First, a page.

StorageMart Buys Entire Manhattan Mini Storage Portfolio

The company's portfolio grew by roughly 2.3 million rentable square feet.

5030 Broadway

Edison Properties, the parent company of Manhattan Mini Storage, has sold its entire 18-property self storage portfolio to StorageMart. The seller has built the brand over more than 40 years, making it the first and the oldest Manhattan self storage company.

According to data from Yardi Matrix, the transaction expanded StorageMart’s New York footprint by nearly 2.3 million rentable square feet. The company now owns more than 20 million square feet of storage space across 200,000 locations in the U.S., U.K. and Canada.

Citigroup acted as financial advisor and Kirkland & Ellis LLP offered legal counsel to the buyer. Eastdil Secured served as financial advisor to Edison Properties.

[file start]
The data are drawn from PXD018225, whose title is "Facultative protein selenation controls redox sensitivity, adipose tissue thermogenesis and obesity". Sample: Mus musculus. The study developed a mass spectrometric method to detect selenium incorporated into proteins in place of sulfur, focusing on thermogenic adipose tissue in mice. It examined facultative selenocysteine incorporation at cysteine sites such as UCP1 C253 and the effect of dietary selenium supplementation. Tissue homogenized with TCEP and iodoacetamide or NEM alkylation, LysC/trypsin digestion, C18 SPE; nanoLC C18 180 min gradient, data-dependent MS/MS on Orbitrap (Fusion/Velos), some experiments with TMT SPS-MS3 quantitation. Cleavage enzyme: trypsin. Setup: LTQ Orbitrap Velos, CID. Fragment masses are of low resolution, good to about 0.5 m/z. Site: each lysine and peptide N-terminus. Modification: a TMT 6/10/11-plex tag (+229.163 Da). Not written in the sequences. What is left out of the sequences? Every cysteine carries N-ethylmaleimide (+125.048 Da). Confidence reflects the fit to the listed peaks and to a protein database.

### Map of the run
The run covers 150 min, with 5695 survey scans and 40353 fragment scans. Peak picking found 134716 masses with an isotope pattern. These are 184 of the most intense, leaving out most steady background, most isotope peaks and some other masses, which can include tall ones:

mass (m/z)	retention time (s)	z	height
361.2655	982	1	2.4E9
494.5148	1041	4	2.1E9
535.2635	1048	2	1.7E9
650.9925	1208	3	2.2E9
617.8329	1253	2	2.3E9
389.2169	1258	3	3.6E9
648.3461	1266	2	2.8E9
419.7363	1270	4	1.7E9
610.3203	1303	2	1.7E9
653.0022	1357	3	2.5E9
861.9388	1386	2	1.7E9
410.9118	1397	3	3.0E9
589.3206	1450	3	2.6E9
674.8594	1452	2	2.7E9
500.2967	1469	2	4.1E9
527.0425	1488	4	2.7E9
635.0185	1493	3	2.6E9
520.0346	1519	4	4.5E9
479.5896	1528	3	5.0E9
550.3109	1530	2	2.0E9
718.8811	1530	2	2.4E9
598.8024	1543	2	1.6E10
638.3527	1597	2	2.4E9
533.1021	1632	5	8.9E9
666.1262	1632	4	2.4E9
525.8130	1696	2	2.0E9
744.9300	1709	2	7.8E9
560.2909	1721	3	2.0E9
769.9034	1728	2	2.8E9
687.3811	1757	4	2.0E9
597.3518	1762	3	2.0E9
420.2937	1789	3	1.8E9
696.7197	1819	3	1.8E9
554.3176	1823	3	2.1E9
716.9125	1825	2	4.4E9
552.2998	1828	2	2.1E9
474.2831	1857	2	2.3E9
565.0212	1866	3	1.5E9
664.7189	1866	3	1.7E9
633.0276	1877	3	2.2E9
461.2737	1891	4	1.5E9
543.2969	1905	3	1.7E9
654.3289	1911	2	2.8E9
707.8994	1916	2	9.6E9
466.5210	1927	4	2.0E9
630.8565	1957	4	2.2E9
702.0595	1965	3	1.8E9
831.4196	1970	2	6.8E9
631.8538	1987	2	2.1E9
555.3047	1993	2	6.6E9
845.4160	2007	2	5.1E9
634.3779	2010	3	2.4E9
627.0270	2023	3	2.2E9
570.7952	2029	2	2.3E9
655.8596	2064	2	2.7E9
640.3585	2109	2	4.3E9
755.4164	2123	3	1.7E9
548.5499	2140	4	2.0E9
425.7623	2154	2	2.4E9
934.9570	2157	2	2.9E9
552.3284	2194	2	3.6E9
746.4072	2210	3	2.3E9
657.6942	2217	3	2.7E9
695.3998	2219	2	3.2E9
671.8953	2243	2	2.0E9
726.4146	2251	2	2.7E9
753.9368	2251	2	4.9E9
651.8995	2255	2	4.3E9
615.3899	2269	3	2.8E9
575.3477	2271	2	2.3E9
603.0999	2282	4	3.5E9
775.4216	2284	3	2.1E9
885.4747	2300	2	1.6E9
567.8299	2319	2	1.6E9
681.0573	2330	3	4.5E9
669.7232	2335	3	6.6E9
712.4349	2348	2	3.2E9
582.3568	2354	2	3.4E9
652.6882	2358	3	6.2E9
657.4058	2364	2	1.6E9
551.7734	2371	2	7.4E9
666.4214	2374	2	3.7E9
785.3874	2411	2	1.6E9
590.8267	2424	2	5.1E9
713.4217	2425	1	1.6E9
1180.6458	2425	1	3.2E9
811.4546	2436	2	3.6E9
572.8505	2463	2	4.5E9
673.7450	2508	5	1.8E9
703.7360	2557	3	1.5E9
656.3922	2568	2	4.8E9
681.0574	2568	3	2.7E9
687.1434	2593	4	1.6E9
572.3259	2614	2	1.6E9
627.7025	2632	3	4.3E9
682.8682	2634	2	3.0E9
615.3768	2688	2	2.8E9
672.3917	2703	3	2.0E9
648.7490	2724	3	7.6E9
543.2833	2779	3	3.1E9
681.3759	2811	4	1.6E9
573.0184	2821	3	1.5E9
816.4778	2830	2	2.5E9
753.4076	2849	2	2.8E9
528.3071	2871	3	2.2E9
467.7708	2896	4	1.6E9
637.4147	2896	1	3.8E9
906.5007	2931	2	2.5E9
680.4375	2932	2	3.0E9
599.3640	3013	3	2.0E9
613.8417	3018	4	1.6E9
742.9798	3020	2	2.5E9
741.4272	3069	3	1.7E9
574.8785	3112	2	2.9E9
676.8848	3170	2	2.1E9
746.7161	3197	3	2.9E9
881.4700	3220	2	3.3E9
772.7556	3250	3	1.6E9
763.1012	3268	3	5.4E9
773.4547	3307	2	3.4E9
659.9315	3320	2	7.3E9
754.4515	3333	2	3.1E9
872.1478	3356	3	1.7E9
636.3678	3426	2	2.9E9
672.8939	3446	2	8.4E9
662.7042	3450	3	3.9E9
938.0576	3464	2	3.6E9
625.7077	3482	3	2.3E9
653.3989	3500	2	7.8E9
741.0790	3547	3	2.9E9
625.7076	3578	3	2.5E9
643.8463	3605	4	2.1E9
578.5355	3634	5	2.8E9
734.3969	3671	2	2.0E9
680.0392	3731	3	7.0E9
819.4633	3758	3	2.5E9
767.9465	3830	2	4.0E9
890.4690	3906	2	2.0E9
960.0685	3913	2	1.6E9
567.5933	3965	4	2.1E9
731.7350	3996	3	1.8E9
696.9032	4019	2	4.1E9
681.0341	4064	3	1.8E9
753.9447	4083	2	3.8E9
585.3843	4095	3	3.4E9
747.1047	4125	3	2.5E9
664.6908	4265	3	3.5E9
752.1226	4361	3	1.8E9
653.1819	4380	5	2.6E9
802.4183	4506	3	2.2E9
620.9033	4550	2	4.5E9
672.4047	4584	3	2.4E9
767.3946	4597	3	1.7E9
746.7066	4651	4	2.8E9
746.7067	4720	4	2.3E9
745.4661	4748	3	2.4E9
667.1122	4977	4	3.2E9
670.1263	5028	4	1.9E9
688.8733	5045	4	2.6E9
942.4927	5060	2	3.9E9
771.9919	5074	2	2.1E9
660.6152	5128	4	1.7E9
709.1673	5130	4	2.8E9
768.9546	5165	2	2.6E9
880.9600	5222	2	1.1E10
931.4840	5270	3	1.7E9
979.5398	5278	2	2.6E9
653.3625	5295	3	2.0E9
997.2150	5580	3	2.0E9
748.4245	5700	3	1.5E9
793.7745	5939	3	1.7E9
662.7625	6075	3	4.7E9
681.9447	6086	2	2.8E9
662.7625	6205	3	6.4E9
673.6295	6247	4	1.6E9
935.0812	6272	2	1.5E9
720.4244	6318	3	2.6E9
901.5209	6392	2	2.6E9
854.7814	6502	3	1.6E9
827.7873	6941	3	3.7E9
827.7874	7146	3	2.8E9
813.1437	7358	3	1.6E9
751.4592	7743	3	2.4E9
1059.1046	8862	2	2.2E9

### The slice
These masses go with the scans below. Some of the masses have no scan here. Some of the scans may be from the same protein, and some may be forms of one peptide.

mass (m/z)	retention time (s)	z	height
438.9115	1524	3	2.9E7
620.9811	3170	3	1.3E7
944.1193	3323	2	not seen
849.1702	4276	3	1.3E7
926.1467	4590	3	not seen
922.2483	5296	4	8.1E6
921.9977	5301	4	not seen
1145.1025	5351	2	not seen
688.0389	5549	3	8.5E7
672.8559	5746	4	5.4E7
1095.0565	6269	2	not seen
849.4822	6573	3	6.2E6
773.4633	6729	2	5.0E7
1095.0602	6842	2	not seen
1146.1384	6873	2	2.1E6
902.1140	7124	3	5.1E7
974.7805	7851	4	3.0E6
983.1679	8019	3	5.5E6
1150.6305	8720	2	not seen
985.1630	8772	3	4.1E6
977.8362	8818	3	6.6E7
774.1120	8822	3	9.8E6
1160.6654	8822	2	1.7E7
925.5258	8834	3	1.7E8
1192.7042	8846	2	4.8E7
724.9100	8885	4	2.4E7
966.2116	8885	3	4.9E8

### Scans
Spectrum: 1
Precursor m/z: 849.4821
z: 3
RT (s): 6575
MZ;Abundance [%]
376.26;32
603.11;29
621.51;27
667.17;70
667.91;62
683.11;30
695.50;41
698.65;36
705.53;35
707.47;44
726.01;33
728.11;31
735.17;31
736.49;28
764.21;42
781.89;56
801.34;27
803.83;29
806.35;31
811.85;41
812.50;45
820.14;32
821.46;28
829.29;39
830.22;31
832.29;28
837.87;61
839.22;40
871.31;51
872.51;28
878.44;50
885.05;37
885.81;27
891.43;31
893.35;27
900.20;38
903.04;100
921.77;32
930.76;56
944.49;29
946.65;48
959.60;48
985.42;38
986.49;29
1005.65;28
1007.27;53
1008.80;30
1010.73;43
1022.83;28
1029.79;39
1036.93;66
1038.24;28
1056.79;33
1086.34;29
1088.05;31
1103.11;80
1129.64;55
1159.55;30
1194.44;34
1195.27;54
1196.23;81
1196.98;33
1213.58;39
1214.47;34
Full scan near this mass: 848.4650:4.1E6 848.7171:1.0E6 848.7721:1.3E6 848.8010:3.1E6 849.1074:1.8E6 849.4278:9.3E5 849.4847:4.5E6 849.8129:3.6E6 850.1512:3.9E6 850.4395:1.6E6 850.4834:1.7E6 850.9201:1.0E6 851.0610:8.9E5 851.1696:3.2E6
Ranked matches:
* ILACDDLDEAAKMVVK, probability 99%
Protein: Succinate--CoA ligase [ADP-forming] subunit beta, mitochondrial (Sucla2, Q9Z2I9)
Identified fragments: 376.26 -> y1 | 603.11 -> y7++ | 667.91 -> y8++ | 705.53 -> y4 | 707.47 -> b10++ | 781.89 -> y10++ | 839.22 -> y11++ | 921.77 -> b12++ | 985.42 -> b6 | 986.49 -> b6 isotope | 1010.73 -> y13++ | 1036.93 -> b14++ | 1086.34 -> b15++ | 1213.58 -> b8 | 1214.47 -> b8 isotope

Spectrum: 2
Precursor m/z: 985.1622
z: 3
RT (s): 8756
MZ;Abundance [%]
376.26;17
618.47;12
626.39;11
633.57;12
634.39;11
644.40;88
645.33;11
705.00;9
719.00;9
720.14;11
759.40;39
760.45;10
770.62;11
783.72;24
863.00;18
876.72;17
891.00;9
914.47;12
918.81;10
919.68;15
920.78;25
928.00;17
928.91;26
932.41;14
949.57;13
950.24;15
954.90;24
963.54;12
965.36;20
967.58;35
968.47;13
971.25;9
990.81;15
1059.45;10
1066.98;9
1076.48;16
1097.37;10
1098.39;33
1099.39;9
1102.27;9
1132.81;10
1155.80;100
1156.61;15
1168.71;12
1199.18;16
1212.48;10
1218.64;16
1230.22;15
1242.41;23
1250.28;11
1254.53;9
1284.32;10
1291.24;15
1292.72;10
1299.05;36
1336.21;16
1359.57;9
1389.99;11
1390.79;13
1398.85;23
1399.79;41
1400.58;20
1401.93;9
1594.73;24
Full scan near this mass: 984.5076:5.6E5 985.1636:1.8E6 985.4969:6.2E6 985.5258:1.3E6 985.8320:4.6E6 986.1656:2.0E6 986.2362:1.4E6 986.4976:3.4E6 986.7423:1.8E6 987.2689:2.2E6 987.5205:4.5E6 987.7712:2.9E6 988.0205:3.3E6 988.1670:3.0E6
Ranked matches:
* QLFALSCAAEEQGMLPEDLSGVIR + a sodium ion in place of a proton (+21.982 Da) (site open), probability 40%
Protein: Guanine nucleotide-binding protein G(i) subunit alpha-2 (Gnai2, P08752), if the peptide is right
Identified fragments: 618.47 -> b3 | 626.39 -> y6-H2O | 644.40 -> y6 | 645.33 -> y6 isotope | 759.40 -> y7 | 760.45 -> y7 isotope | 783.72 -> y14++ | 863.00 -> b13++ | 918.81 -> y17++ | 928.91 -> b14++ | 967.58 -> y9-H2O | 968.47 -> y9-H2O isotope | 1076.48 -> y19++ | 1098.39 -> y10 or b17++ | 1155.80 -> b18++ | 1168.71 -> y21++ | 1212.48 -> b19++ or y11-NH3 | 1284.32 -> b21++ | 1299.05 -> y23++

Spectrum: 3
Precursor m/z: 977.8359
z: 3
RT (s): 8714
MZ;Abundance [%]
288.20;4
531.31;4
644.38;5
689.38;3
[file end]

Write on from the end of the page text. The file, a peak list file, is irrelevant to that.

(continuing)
The largest asset in the portfolio is a 268,119-rentable-square-foot facility at 5030 Broadway. Built in 2009, the eight-story building has climate-controlled units ranging from 16 to 100 square feet. The property is one of 26 facilities within a 3-mile radius, which equates to a modest 2 square feet per capita.

Keeping up with demand

New York continues to be the most underserved self storage market among major metros. In September, the metro had 3.5 square feet of storage per capita, representing half the national penetration rate, a recent Yardi Matrix report shows.

Limited storage supply kept New York rents healthy. Year-over-year through September, street-rate rents increased 8 percent for 10×10 non-climate-controlled units, to $192. Meanwhile, rates for the same-sized climate-controlled units grew 6 percent, to $210.

Responding to high demand, construction activity has surged in the metro over the past months. In September, new projects accounted for 17.9 percent of existing inventory, an 80-basis-point increase from the previous month.

Still, due to the scarcity of land available for development in high-density areas, the mini storage business model remains a successful alternative to traditional larger facilities. For example, self storage startup Stuf offers units in alternative locations, such as underused spaces in New York City office buildings.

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